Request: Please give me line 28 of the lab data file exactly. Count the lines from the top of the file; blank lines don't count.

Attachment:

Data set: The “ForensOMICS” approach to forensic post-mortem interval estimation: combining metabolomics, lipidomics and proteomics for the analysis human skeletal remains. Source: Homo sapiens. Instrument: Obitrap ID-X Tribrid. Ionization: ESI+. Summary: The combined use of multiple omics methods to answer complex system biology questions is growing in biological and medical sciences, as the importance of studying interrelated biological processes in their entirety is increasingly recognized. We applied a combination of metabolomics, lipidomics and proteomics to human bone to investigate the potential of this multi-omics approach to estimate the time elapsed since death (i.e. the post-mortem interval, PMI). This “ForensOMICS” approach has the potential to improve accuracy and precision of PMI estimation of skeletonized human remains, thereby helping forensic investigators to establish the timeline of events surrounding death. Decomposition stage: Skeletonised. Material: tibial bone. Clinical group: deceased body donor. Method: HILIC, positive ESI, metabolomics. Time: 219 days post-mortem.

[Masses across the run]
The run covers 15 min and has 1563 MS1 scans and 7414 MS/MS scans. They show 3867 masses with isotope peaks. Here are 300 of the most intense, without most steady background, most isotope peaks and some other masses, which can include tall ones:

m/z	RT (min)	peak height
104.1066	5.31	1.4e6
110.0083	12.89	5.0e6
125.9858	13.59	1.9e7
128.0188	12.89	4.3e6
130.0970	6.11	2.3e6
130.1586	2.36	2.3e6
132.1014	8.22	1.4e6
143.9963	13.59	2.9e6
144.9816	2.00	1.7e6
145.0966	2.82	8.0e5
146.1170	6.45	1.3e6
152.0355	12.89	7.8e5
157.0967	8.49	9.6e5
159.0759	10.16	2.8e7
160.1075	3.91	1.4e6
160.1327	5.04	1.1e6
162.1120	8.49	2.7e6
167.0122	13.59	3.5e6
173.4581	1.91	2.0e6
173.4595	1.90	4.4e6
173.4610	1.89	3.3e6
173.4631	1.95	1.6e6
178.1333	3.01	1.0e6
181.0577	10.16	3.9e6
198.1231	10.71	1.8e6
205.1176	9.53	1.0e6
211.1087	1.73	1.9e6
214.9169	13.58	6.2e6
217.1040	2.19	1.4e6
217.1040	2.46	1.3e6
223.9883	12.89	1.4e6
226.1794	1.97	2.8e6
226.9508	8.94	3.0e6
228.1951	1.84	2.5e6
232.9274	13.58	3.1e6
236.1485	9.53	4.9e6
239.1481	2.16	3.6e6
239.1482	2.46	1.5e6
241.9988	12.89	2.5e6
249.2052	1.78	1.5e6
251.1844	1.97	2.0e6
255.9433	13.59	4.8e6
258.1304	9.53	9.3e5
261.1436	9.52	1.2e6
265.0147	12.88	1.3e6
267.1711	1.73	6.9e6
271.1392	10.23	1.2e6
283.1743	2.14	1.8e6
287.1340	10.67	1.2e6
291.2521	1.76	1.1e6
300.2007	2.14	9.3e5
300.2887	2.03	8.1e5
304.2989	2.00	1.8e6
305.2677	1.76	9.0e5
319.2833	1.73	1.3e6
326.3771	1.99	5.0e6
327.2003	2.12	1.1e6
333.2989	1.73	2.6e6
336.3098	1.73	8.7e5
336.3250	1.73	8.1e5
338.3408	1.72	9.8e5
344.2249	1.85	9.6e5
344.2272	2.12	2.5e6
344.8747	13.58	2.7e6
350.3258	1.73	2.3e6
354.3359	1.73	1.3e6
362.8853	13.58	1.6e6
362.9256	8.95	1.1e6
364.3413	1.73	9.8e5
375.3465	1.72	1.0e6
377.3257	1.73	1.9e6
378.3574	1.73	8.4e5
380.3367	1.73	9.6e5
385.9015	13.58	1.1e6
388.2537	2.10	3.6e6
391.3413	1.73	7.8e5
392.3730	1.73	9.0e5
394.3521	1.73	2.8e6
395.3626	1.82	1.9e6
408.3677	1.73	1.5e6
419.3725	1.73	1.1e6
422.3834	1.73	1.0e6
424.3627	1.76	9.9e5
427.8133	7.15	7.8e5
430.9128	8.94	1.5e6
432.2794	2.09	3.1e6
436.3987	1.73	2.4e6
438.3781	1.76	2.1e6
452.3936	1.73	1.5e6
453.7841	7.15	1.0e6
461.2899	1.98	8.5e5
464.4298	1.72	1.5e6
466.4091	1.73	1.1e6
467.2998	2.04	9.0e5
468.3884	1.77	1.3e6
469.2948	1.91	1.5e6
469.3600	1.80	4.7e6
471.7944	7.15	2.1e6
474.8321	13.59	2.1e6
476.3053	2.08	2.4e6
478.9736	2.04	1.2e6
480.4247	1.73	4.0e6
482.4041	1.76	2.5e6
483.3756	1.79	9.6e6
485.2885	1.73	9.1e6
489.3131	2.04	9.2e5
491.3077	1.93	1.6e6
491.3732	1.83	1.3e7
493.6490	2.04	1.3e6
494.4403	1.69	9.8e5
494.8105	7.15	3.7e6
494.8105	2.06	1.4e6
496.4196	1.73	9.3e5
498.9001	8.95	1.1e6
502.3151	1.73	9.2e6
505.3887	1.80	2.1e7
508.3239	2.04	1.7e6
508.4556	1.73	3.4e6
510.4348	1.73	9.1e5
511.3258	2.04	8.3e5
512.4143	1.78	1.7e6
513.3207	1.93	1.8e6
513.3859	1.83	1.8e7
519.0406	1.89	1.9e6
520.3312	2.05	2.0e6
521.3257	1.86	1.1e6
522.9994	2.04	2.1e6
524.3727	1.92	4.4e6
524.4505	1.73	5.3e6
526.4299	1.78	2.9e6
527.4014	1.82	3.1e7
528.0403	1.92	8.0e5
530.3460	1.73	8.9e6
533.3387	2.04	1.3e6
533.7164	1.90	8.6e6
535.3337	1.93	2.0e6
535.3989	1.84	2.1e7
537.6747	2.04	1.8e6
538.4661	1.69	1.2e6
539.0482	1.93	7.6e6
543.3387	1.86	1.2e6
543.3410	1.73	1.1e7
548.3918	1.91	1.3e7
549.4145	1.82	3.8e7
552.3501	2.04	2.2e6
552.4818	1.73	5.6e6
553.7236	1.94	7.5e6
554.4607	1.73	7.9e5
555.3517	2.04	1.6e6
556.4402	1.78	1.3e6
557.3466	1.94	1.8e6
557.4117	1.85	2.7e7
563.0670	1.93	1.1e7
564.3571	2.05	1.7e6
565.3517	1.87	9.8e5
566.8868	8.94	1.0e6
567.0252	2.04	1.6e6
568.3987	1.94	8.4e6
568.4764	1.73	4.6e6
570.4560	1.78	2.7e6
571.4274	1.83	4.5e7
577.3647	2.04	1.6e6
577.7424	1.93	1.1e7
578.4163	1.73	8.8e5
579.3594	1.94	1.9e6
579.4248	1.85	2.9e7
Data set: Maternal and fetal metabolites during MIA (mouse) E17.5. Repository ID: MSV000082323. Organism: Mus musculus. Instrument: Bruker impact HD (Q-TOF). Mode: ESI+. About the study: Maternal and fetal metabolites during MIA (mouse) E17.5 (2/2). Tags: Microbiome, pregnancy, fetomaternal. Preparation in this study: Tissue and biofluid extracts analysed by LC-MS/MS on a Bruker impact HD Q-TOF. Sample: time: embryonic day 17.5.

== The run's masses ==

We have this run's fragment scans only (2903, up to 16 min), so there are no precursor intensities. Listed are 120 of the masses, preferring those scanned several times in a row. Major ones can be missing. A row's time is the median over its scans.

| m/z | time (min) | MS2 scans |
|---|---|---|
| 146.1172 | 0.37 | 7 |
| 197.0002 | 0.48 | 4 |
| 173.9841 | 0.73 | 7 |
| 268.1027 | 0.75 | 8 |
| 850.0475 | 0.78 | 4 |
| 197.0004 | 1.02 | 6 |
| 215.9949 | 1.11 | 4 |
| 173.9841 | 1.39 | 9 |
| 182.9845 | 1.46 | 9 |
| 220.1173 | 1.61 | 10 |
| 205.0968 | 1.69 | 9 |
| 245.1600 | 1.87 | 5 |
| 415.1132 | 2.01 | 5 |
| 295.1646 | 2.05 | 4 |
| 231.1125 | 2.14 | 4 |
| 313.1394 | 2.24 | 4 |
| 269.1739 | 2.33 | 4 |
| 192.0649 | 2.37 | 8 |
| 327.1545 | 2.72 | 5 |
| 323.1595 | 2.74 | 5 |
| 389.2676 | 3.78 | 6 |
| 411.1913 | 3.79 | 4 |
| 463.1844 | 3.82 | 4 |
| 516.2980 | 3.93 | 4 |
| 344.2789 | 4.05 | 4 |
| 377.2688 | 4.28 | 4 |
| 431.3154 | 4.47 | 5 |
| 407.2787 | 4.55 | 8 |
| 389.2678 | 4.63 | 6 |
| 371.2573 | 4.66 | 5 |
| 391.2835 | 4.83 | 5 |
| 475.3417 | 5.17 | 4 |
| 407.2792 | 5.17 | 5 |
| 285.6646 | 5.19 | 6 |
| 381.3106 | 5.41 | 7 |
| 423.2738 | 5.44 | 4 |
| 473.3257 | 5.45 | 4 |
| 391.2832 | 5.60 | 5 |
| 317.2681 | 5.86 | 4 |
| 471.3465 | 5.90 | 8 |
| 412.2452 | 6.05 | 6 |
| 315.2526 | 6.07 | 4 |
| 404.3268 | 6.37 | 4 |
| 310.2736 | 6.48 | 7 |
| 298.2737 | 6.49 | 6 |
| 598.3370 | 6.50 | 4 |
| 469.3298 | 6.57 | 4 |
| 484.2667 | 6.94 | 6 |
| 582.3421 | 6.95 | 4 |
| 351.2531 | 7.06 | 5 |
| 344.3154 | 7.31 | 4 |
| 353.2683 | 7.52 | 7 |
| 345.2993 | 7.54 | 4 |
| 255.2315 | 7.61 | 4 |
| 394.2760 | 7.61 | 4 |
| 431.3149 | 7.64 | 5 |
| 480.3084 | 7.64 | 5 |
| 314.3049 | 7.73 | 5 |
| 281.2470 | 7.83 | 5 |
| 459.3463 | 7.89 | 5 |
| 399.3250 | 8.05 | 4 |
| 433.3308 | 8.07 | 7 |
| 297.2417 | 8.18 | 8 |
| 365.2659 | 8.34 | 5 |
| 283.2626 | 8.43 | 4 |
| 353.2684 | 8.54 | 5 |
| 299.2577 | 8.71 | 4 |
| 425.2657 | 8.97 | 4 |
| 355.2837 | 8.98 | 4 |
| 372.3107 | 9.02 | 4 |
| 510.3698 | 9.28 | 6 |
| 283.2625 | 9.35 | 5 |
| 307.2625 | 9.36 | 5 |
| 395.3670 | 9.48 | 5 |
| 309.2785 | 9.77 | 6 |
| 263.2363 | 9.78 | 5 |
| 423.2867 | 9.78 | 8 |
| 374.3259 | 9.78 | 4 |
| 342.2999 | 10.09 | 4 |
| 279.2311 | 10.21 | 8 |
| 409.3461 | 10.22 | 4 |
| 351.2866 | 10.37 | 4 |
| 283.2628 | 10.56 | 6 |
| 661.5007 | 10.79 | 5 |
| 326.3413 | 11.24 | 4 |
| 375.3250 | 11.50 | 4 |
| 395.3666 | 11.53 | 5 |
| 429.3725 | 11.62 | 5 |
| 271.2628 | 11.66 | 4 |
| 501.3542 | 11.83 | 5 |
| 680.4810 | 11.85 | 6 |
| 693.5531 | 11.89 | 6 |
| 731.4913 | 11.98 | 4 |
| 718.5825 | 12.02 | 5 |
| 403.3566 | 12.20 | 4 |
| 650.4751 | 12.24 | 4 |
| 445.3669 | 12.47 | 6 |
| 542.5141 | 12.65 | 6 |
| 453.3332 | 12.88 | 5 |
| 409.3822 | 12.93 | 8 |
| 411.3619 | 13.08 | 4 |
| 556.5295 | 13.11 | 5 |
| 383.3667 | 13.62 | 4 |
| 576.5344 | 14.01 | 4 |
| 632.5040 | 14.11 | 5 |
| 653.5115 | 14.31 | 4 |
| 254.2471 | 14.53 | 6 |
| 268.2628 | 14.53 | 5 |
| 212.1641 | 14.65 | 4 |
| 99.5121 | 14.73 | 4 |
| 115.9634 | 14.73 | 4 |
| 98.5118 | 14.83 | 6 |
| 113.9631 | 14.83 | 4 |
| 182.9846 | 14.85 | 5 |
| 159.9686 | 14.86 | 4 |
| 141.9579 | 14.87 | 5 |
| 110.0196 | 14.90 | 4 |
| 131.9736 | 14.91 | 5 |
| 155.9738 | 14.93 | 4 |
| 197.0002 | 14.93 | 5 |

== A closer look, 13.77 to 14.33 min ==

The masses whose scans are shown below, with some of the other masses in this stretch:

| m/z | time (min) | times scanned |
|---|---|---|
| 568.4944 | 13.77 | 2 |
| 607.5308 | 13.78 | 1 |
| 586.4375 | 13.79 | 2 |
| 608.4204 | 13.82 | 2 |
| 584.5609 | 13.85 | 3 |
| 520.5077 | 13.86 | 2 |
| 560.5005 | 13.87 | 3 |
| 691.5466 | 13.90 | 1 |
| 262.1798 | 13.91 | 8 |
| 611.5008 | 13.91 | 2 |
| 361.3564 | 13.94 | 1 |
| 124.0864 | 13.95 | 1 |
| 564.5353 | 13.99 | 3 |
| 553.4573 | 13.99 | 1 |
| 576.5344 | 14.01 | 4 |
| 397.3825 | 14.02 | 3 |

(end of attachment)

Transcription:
181.0577	10.16	3.9e6